The noble truth of suffering encompasses both materiality (rūpa) and mentality (nāma), which together contribute to our experience of suffering and form the very basis of our existence. In order to grasp this noble truth, it is crucial for a meditator to discern both rūpa and nāma. Initially, the meditator must develop the ability to directly perceive and understand the ultimate form (paramattha) of materiality (rūpa-kālāpa), and types of materiality with their own wisdom and direct knowledge (paccakkha-ñāṇa). This stage is of utmost importance as it allows the meditator to cultivate a clear and accurate understanding (sammā-diṭṭhi) using their innate wisdom, enabling them to perceive clearly the true nature of rūpa in paramattha nature (ultimate nature). Through this process, one can clearly understand that there is no inherent self, atta, soul, 'doer' apart from the paramattha dhamma (ultimate reality) .


Subsequently, the meditator must also discern the ultimate reality of mental processes (nāma-vīthi) to understand how these continuous streams of mentality arise and pass away from moment to moment, what the constituents of each mental process are, and how they arise. This exploration delves into the understanding of how these mental phenomena operate within the framework of ultimate reality.

Having seen with one’s direct knowledge, the mentality and materiality, one can be said to have possessed the nāma-rūpa-pariccheda-ñāṇa (the knowledge of distinction of mentality and materiality), which is the first vipassanā knowledge. This vipassanā knowledge is the purification of view, which is the third step of purification as detailed in the Visuddhimagga as diṭṭhivisuddhi.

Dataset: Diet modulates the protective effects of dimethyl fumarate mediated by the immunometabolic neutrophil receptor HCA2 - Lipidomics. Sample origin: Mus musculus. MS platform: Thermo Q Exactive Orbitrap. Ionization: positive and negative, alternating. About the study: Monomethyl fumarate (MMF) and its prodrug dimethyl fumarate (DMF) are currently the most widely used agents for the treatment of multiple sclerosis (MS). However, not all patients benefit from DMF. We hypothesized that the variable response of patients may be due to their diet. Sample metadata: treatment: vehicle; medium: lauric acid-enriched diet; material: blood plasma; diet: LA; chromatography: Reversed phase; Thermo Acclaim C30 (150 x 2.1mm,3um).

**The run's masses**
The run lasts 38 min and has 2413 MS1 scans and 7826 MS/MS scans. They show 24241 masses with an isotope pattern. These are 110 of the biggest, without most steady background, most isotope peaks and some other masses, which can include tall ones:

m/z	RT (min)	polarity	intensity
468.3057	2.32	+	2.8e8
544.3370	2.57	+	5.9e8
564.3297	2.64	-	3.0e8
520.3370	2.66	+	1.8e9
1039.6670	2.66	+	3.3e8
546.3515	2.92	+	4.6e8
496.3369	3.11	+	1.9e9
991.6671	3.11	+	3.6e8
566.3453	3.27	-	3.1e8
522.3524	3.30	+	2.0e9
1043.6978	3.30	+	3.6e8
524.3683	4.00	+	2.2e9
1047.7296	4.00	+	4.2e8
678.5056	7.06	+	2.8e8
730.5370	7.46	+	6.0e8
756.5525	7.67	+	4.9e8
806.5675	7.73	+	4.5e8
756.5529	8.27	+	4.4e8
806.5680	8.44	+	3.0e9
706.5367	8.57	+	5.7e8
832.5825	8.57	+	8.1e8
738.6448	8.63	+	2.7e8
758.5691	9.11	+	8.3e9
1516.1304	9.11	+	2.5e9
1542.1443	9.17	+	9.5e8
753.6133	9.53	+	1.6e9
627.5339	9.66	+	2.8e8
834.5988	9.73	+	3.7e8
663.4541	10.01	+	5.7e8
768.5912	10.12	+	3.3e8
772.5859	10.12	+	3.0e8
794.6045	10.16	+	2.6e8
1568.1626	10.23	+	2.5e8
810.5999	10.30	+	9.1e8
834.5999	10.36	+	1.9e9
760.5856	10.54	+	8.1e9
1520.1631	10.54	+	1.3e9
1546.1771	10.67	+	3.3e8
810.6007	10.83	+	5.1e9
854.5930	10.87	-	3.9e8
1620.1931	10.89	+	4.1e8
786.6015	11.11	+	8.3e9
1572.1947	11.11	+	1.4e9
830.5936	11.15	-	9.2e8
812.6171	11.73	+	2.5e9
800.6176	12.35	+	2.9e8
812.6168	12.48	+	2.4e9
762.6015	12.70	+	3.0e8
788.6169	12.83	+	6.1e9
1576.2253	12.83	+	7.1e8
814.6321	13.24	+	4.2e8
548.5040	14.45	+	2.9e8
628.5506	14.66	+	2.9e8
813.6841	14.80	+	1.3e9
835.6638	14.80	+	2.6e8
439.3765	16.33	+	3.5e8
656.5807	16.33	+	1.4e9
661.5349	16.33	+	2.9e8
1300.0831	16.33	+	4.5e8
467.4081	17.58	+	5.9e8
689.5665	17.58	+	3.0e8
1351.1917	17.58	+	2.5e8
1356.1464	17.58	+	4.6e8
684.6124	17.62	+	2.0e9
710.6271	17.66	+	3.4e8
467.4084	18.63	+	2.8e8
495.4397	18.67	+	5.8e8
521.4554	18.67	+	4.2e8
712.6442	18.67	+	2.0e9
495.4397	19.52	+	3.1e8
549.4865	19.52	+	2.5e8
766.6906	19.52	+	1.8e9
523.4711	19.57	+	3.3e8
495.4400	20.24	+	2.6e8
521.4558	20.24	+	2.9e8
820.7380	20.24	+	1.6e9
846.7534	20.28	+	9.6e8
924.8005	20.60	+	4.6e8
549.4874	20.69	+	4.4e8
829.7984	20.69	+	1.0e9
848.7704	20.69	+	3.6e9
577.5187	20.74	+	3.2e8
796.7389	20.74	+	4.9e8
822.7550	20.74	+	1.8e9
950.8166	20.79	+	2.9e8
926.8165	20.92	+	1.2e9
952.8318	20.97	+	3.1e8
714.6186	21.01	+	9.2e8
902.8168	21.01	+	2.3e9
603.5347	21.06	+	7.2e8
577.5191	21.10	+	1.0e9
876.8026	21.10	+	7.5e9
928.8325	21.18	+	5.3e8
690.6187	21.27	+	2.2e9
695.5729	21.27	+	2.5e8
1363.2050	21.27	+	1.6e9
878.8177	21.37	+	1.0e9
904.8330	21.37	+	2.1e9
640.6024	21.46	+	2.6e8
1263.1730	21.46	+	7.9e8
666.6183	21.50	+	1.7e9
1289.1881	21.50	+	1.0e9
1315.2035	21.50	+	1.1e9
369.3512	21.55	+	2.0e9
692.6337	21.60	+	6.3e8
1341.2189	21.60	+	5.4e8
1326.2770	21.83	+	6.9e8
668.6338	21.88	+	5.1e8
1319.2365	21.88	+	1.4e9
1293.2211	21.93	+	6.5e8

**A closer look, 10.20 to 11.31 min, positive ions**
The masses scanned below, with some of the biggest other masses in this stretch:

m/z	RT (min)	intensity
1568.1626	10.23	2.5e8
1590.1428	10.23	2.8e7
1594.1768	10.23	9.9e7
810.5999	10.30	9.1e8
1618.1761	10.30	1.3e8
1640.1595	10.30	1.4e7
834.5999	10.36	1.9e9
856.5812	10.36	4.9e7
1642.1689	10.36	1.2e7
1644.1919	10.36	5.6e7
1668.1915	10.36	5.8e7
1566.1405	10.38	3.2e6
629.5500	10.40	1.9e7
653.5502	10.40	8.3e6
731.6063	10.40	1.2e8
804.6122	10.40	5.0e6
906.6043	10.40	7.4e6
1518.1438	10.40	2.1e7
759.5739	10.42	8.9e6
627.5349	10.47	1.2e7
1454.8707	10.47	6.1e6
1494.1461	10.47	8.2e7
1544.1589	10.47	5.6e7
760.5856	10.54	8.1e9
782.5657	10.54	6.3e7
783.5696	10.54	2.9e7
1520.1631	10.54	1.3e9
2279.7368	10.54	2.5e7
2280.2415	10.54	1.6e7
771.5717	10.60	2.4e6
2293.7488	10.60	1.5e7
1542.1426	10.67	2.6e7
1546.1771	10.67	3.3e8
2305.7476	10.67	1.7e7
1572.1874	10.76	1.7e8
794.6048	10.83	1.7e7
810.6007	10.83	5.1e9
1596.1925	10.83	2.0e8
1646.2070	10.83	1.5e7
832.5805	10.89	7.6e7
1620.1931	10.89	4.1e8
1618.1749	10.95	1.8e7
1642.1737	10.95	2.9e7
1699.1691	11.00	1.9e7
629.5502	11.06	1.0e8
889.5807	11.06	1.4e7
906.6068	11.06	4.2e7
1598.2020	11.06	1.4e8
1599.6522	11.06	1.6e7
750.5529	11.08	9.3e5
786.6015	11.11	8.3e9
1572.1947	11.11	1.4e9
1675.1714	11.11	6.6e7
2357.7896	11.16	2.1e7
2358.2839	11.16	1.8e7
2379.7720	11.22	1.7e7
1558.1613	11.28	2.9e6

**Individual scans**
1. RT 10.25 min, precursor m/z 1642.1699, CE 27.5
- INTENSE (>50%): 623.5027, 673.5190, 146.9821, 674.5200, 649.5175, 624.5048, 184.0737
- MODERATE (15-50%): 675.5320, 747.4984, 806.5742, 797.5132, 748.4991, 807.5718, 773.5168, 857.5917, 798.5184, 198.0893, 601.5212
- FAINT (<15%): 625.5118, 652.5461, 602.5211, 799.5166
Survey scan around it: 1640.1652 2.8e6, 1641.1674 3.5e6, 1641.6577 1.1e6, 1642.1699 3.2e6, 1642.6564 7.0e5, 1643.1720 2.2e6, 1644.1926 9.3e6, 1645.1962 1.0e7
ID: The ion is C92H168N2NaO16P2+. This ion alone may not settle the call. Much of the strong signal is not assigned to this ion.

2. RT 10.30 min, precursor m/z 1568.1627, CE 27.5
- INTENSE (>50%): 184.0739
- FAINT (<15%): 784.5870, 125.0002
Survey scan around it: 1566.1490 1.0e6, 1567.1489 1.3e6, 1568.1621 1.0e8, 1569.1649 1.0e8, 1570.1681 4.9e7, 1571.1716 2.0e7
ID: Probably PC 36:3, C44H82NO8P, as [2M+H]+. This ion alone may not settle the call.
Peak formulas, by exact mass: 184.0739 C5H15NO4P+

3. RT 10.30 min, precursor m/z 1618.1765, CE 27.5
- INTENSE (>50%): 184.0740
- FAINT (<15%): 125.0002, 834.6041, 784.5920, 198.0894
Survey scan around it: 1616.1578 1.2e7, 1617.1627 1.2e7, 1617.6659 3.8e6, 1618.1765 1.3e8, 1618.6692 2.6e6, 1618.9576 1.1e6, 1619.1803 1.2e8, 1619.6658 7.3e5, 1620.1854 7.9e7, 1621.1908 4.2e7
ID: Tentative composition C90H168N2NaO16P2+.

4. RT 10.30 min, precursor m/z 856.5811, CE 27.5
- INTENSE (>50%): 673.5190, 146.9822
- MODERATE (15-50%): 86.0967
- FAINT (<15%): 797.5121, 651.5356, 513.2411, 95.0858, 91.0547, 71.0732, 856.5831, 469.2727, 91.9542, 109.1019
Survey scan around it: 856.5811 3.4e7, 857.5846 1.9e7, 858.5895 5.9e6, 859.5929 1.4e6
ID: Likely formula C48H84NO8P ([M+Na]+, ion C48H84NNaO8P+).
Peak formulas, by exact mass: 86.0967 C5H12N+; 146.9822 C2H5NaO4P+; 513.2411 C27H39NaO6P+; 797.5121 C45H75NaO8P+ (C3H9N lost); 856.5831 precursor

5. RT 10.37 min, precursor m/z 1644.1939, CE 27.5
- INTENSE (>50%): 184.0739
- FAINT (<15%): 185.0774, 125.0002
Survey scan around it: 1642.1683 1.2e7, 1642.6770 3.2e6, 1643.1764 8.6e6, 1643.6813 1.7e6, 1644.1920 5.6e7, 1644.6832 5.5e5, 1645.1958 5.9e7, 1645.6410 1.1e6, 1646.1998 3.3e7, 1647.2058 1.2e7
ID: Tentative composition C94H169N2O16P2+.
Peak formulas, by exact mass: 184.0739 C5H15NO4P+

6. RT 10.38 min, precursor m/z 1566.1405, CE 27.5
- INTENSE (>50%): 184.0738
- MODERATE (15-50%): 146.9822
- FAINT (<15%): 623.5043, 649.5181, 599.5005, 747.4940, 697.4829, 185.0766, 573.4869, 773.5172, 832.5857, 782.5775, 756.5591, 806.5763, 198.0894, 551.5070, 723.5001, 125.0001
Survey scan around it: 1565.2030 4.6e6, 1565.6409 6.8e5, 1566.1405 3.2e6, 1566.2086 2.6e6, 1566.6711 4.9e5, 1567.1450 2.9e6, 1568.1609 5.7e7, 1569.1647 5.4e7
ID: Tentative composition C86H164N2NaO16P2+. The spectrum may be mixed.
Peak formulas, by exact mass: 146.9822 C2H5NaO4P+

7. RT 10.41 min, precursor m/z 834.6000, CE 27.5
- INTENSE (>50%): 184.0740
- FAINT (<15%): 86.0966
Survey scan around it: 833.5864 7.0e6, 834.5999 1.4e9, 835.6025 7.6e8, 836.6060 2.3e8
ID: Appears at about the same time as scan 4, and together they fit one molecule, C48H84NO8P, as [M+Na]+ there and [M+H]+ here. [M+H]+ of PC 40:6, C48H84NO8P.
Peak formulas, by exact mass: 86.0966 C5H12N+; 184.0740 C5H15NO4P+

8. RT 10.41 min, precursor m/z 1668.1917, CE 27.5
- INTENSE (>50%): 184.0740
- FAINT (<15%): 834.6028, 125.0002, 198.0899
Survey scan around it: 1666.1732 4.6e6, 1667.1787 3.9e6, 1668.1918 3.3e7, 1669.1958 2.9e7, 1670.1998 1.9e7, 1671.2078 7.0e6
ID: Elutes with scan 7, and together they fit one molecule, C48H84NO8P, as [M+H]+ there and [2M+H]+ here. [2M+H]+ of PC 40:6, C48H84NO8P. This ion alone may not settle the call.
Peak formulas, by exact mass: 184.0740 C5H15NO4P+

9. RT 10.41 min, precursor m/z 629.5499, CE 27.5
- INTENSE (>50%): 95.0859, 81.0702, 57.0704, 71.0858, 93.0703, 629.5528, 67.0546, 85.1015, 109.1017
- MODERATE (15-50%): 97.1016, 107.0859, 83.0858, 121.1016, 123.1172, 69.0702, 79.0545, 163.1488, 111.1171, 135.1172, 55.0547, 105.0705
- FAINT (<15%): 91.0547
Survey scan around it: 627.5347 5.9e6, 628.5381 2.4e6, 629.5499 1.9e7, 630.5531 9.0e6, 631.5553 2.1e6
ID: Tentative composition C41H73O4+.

Step 4: Kaṅkhāvitaraṇavisuddhi (Purification of Doubt)


The Noble Truth of the Origin of Suffering (Samudaya-sacca) explains why the mass of Dukkha (the existence, or the nāma-rūpa) exists. Buddha clearly explained this noble truth with Paṭiccasamuppāda: dependent origination. The present suffering (existence) has its roots in the past, so it is essential to examine past lives with direct knowledge to contemplate what and how ignorance, craving, attachment, volitions, kamma, and wrong views contributed to the current existence and previous existences. Without understanding the origin of suffering, it is impossible to break free from the cycle of rebirth. Therefore, a meditator should discern the causes of cycles of existence and effect of kamma, not just through conceptual understanding (conventional truth) but with deep insight and wisdom through the ultimate reality framework, so as to fully grasp the understanding of dependent origination. One who has discerned via direct knowledge the causes and effects and the origin of suffering is said to have possessed the paccaya-parigaha-ñāṇa (the knowledge of conditionality), which is the second vipassana knowledge. Once a meditator has gained this vipassana knowledge, one is free from doubt about past and future lives and the workings of kamma. Therefore, it is the purification of doubt and conditionality, which is the fourth step of purification explained in the Visuddhimagga, as kankhā-vitaraṇa-visuddhi.